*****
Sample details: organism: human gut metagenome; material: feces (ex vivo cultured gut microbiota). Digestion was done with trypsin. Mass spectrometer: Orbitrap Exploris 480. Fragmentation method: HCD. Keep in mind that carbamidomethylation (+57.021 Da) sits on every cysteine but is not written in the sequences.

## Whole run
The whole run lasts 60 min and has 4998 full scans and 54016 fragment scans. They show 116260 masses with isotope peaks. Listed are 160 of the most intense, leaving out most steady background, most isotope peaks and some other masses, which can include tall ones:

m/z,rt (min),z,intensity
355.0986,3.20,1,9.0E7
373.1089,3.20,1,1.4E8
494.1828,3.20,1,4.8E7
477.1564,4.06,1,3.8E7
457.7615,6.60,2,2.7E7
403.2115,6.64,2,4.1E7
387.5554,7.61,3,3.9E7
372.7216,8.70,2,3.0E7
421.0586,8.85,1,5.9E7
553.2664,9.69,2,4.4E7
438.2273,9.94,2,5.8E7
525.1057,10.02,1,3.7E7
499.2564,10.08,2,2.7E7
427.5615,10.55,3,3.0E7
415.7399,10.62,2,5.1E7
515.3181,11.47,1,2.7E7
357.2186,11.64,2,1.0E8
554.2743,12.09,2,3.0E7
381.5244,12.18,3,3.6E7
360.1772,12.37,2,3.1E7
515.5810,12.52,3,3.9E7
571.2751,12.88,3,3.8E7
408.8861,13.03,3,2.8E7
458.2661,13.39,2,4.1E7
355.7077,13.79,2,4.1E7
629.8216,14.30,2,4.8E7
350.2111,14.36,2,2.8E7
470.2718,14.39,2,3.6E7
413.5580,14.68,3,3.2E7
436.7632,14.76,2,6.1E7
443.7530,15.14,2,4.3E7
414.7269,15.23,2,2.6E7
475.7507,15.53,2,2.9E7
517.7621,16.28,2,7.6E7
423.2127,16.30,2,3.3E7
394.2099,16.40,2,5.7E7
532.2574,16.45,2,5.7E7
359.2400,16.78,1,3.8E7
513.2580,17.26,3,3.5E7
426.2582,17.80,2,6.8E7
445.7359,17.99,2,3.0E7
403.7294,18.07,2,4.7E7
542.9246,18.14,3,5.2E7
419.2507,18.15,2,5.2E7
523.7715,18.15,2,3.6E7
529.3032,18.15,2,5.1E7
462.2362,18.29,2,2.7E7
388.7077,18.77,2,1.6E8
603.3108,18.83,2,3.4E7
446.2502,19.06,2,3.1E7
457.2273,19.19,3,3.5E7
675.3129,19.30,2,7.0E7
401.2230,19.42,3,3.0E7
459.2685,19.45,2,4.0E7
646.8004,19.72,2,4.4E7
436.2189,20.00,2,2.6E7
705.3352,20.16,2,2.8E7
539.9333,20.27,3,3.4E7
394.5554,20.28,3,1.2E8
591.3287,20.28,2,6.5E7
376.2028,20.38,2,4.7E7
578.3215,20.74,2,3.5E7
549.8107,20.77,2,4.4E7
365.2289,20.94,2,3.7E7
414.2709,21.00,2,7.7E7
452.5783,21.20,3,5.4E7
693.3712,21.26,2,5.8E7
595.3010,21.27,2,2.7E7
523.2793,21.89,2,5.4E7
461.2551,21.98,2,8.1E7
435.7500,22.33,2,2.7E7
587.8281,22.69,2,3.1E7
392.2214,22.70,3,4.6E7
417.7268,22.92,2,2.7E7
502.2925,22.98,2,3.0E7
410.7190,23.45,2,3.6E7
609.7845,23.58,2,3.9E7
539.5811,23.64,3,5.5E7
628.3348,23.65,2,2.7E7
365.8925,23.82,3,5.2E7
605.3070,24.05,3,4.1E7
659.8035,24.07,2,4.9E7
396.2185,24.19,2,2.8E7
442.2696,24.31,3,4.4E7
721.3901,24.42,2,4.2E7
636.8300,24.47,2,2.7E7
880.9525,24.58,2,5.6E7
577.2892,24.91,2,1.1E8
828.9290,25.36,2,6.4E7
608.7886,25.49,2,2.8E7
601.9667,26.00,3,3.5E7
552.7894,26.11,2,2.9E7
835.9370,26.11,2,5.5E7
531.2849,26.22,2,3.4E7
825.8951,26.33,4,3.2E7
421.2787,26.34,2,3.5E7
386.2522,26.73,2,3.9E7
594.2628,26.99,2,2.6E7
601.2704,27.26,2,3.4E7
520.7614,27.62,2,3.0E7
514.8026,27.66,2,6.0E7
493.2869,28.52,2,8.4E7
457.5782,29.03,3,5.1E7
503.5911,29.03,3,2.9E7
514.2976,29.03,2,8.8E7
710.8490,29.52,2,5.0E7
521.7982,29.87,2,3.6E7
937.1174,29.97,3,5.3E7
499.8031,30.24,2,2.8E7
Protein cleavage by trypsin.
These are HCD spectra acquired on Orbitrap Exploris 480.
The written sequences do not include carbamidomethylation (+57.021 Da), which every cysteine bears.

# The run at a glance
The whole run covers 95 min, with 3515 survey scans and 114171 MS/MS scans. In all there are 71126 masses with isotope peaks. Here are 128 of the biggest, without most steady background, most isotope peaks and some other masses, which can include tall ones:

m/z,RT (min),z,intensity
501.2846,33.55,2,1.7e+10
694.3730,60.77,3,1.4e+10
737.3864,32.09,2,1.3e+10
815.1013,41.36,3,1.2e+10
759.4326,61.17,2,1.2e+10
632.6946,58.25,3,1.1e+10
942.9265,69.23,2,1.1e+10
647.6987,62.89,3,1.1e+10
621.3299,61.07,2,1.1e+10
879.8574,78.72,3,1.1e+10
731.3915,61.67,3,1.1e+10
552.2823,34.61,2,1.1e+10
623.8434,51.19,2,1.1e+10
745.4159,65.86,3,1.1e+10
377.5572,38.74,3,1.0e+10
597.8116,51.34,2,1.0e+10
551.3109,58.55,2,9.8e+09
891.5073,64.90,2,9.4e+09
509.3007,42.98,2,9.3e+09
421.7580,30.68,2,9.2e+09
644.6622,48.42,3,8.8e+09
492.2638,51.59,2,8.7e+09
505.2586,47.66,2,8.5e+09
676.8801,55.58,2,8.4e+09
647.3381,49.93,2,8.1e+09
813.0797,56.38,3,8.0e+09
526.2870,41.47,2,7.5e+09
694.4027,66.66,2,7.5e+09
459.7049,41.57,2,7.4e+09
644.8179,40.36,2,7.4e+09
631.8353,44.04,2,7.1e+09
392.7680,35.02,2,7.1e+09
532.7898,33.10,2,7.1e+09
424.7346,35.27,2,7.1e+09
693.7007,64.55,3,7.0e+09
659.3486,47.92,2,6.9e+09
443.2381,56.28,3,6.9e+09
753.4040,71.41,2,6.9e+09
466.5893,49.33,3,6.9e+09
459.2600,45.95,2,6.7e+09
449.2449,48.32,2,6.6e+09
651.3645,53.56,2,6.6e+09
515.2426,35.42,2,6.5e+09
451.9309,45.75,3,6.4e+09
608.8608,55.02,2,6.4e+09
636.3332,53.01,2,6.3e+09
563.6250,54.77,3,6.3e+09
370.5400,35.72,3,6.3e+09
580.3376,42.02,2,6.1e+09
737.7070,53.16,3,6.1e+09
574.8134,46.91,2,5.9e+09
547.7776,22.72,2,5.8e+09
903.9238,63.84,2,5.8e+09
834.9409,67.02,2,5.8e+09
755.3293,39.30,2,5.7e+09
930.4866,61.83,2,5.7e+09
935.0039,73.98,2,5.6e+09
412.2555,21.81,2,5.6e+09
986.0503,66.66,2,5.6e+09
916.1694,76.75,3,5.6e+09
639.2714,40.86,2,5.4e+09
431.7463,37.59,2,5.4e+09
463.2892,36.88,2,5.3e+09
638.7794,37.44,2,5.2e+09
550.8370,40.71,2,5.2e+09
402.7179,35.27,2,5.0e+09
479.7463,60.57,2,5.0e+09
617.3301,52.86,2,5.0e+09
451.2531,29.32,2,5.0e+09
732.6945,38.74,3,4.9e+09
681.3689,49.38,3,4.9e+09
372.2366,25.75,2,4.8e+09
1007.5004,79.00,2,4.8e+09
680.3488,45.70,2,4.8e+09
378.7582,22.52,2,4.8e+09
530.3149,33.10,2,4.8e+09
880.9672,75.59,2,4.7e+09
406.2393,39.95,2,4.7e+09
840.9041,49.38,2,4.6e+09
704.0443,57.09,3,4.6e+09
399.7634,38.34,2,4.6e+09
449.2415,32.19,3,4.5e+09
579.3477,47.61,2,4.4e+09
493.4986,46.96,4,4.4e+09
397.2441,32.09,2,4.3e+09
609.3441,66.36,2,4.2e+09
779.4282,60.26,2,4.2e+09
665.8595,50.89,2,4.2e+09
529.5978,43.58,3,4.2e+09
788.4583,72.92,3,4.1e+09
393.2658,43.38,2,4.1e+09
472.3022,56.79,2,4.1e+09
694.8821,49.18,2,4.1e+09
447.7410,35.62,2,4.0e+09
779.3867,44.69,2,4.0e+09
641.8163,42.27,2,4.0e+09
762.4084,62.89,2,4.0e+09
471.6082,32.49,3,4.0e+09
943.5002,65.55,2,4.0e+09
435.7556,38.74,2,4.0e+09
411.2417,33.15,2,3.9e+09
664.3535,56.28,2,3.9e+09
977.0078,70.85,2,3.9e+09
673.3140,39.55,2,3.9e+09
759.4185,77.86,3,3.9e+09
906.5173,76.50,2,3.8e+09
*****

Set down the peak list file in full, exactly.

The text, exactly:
Sample details: organism: human gut metagenome; material: feces (ex vivo cultured gut microbiota). Digestion was done with trypsin. Mass spectrometer: Orbitrap Exploris 480. Fragmentation method: HCD. Keep in mind that carbamidomethylation (+57.021 Da) sits on every cysteine but is not written in the sequences.

## Whole run
The whole run lasts 60 min and has 4998 full scans and 54016 fragment scans. They show 116260 masses with isotope peaks. Listed are 160 of the most intense, leaving out most steady background, most isotope peaks and some other masses, which can include tall ones:

m/z,rt (min),z,intensity
355.0986,3.20,1,9.0E7
373.1089,3.20,1,1.4E8
494.1828,3.20,1,4.8E7
477.1564,4.06,1,3.8E7
457.7615,6.60,2,2.7E7
403.2115,6.64,2,4.1E7
387.5554,7.61,3,3.9E7
372.7216,8.70,2,3.0E7
421.0586,8.85,1,5.9E7
553.2664,9.69,2,4.4E7
438.2273,9.94,2,5.8E7
525.1057,10.02,1,3.7E7
499.2564,10.08,2,2.7E7
427.5615,10.55,3,3.0E7
415.7399,10.62,2,5.1E7
515.3181,11.47,1,2.7E7
357.2186,11.64,2,1.0E8
554.2743,12.09,2,3.0E7
381.5244,12.18,3,3.6E7
360.1772,12.37,2,3.1E7
515.5810,12.52,3,3.9E7
571.2751,12.88,3,3.8E7
408.8861,13.03,3,2.8E7
458.2661,13.39,2,4.1E7
355.7077,13.79,2,4.1E7
629.8216,14.30,2,4.8E7
350.2111,14.36,2,2.8E7
470.2718,14.39,2,3.6E7
413.5580,14.68,3,3.2E7
436.7632,14.76,2,6.1E7
443.7530,15.14,2,4.3E7
414.7269,15.23,2,2.6E7
475.7507,15.53,2,2.9E7
517.7621,16.28,2,7.6E7
423.2127,16.30,2,3.3E7
394.2099,16.40,2,5.7E7
532.2574,16.45,2,5.7E7
359.2400,16.78,1,3.8E7
513.2580,17.26,3,3.5E7
426.2582,17.80,2,6.8E7
445.7359,17.99,2,3.0E7
403.7294,18.07,2,4.7E7
542.9246,18.14,3,5.2E7
419.2507,18.15,2,5.2E7
523.7715,18.15,2,3.6E7
529.3032,18.15,2,5.1E7
462.2362,18.29,2,2.7E7
388.7077,18.77,2,1.6E8
603.3108,18.83,2,3.4E7
446.2502,19.06,2,3.1E7
457.2273,19.19,3,3.5E7
675.3129,19.30,2,7.0E7
401.2230,19.42,3,3.0E7
459.2685,19.45,2,4.0E7
646.8004,19.72,2,4.4E7
436.2189,20.00,2,2.6E7
705.3352,20.16,2,2.8E7
539.9333,20.27,3,3.4E7
394.5554,20.28,3,1.2E8
591.3287,20.28,2,6.5E7
376.2028,20.38,2,4.7E7
578.3215,20.74,2,3.5E7
549.8107,20.77,2,4.4E7
365.2289,20.94,2,3.7E7
414.2709,21.00,2,7.7E7
452.5783,21.20,3,5.4E7
693.3712,21.26,2,5.8E7
595.3010,21.27,2,2.7E7
523.2793,21.89,2,5.4E7
461.2551,21.98,2,8.1E7
435.7500,22.33,2,2.7E7
587.8281,22.69,2,3.1E7
392.2214,22.70,3,4.6E7
417.7268,22.92,2,2.7E7
502.2925,22.98,2,3.0E7
410.7190,23.45,2,3.6E7
609.7845,23.58,2,3.9E7
539.5811,23.64,3,5.5E7
628.3348,23.65,2,2.7E7
365.8925,23.82,3,5.2E7
605.3070,24.05,3,4.1E7
659.8035,24.07,2,4.9E7
396.2185,24.19,2,2.8E7
442.2696,24.31,3,4.4E7
721.3901,24.42,2,4.2E7
636.8300,24.47,2,2.7E7
880.9525,24.58,2,5.6E7
577.2892,24.91,2,1.1E8
828.9290,25.36,2,6.4E7
608.7886,25.49,2,2.8E7
601.9667,26.00,3,3.5E7
552.7894,26.11,2,2.9E7
835.9370,26.11,2,5.5E7
531.2849,26.22,2,3.4E7
825.8951,26.33,4,3.2E7
421.2787,26.34,2,3.5E7
386.2522,26.73,2,3.9E7
594.2628,26.99,2,2.6E7
601.2704,27.26,2,3.4E7
520.7614,27.62,2,3.0E7
514.8026,27.66,2,6.0E7
493.2869,28.52,2,8.4E7
457.5782,29.03,3,5.1E7
503.5911,29.03,3,2.9E7
514.2976,29.03,2,8.8E7
710.8490,29.52,2,5.0E7
521.7982,29.87,2,3.6E7
937.1174,29.97,3,5.3E7
499.8031,30.24,2,2.8E7
Protein cleavage by trypsin.
These are HCD spectra acquired on Orbitrap Exploris 480.
The written sequences do not include carbamidomethylation (+57.021 Da), which every cysteine bears.

# The run at a glance
The whole run covers 95 min, with 3515 survey scans and 114171 MS/MS scans. In all there are 71126 masses with isotope peaks. Here are 128 of the biggest, without most steady background, most isotope peaks and some other masses, which can include tall ones:

m/z,RT (min),z,intensity
501.2846,33.55,2,1.7e+10
694.3730,60.77,3,1.4e+10
737.3864,32.09,2,1.3e+10
815.1013,41.36,3,1.2e+10
759.4326,61.17,2,1.2e+10
632.6946,58.25,3,1.1e+10
942.9265,69.23,2,1.1e+10
647.6987,62.89,3,1.1e+10
621.3299,61.07,2,1.1e+10
879.8574,78.72,3,1.1e+10
731.3915,61.67,3,1.1e+10
552.2823,34.61,2,1.1e+10
623.8434,51.19,2,1.1e+10
745.4159,65.86,3,1.1e+10
377.5572,38.74,3,1.0e+10
597.8116,51.34,2,1.0e+10
551.3109,58.55,2,9.8e+09
891.5073,64.90,2,9.4e+09
509.3007,42.98,2,9.3e+09
421.7580,30.68,2,9.2e+09
644.6622,48.42,3,8.8e+09
492.2638,51.59,2,8.7e+09
505.2586,47.66,2,8.5e+09
676.8801,55.58,2,8.4e+09
647.3381,49.93,2,8.1e+09
813.0797,56.38,3,8.0e+09
526.2870,41.47,2,7.5e+09
694.4027,66.66,2,7.5e+09
459.7049,41.57,2,7.4e+09
644.8179,40.36,2,7.4e+09
631.8353,44.04,2,7.1e+09
392.7680,35.02,2,7.1e+09
532.7898,33.10,2,7.1e+09
424.7346,35.27,2,7.1e+09
693.7007,64.55,3,7.0e+09
659.3486,47.92,2,6.9e+09
443.2381,56.28,3,6.9e+09
753.4040,71.41,2,6.9e+09
466.5893,49.33,3,6.9e+09
459.2600,45.95,2,6.7e+09
449.2449,48.32,2,6.6e+09
651.3645,53.56,2,6.6e+09
515.2426,35.42,2,6.5e+09
451.9309,45.75,3,6.4e+09
608.8608,55.02,2,6.4e+09
636.3332,53.01,2,6.3e+09
563.6250,54.77,3,6.3e+09
370.5400,35.72,3,6.3e+09
580.3376,42.02,2,6.1e+09
737.7070,53.16,3,6.1e+09
574.8134,46.91,2,5.9e+09
547.7776,22.72,2,5.8e+09
903.9238,63.84,2,5.8e+09
834.9409,67.02,2,5.8e+09
755.3293,39.30,2,5.7e+09
930.4866,61.83,2,5.7e+09
935.0039,73.98,2,5.6e+09
412.2555,21.81,2,5.6e+09
986.0503,66.66,2,5.6e+09
916.1694,76.75,3,5.6e+09
639.2714,40.86,2,5.4e+09
431.7463,37.59,2,5.4e+09
463.2892,36.88,2,5.3e+09
638.7794,37.44,2,5.2e+09
550.8370,40.71,2,5.2e+09
402.7179,35.27,2,5.0e+09
479.7463,60.57,2,5.0e+09
617.3301,52.86,2,5.0e+09
451.2531,29.32,2,5.0e+09
732.6945,38.74,3,4.9e+09
681.3689,49.38,3,4.9e+09
372.2366,25.75,2,4.8e+09
1007.5004,79.00,2,4.8e+09
680.3488,45.70,2,4.8e+09
378.7582,22.52,2,4.8e+09
530.3149,33.10,2,4.8e+09
880.9672,75.59,2,4.7e+09
406.2393,39.95,2,4.7e+09
840.9041,49.38,2,4.6e+09
704.0443,57.09,3,4.6e+09
399.7634,38.34,2,4.6e+09
449.2415,32.19,3,4.5e+09
579.3477,47.61,2,4.4e+09
493.4986,46.96,4,4.4e+09
397.2441,32.09,2,4.3e+09
609.3441,66.36,2,4.2e+09
779.4282,60.26,2,4.2e+09
665.8595,50.89,2,4.2e+09
529.5978,43.58,3,4.2e+09
788.4583,72.92,3,4.1e+09
393.2658,43.38,2,4.1e+09
472.3022,56.79,2,4.1e+09
694.8821,49.18,2,4.1e+09
447.7410,35.62,2,4.0e+09
779.3867,44.69,2,4.0e+09
641.8163,42.27,2,4.0e+09
762.4084,62.89,2,4.0e+09
471.6082,32.49,3,4.0e+09
943.5002,65.55,2,4.0e+09
435.7556,38.74,2,4.0e+09
411.2417,33.15,2,3.9e+09
664.3535,56.28,2,3.9e+09
977.0078,70.85,2,3.9e+09
673.3140,39.55,2,3.9e+09
759.4185,77.86,3,3.9e+09
906.5173,76.50,2,3.8e+09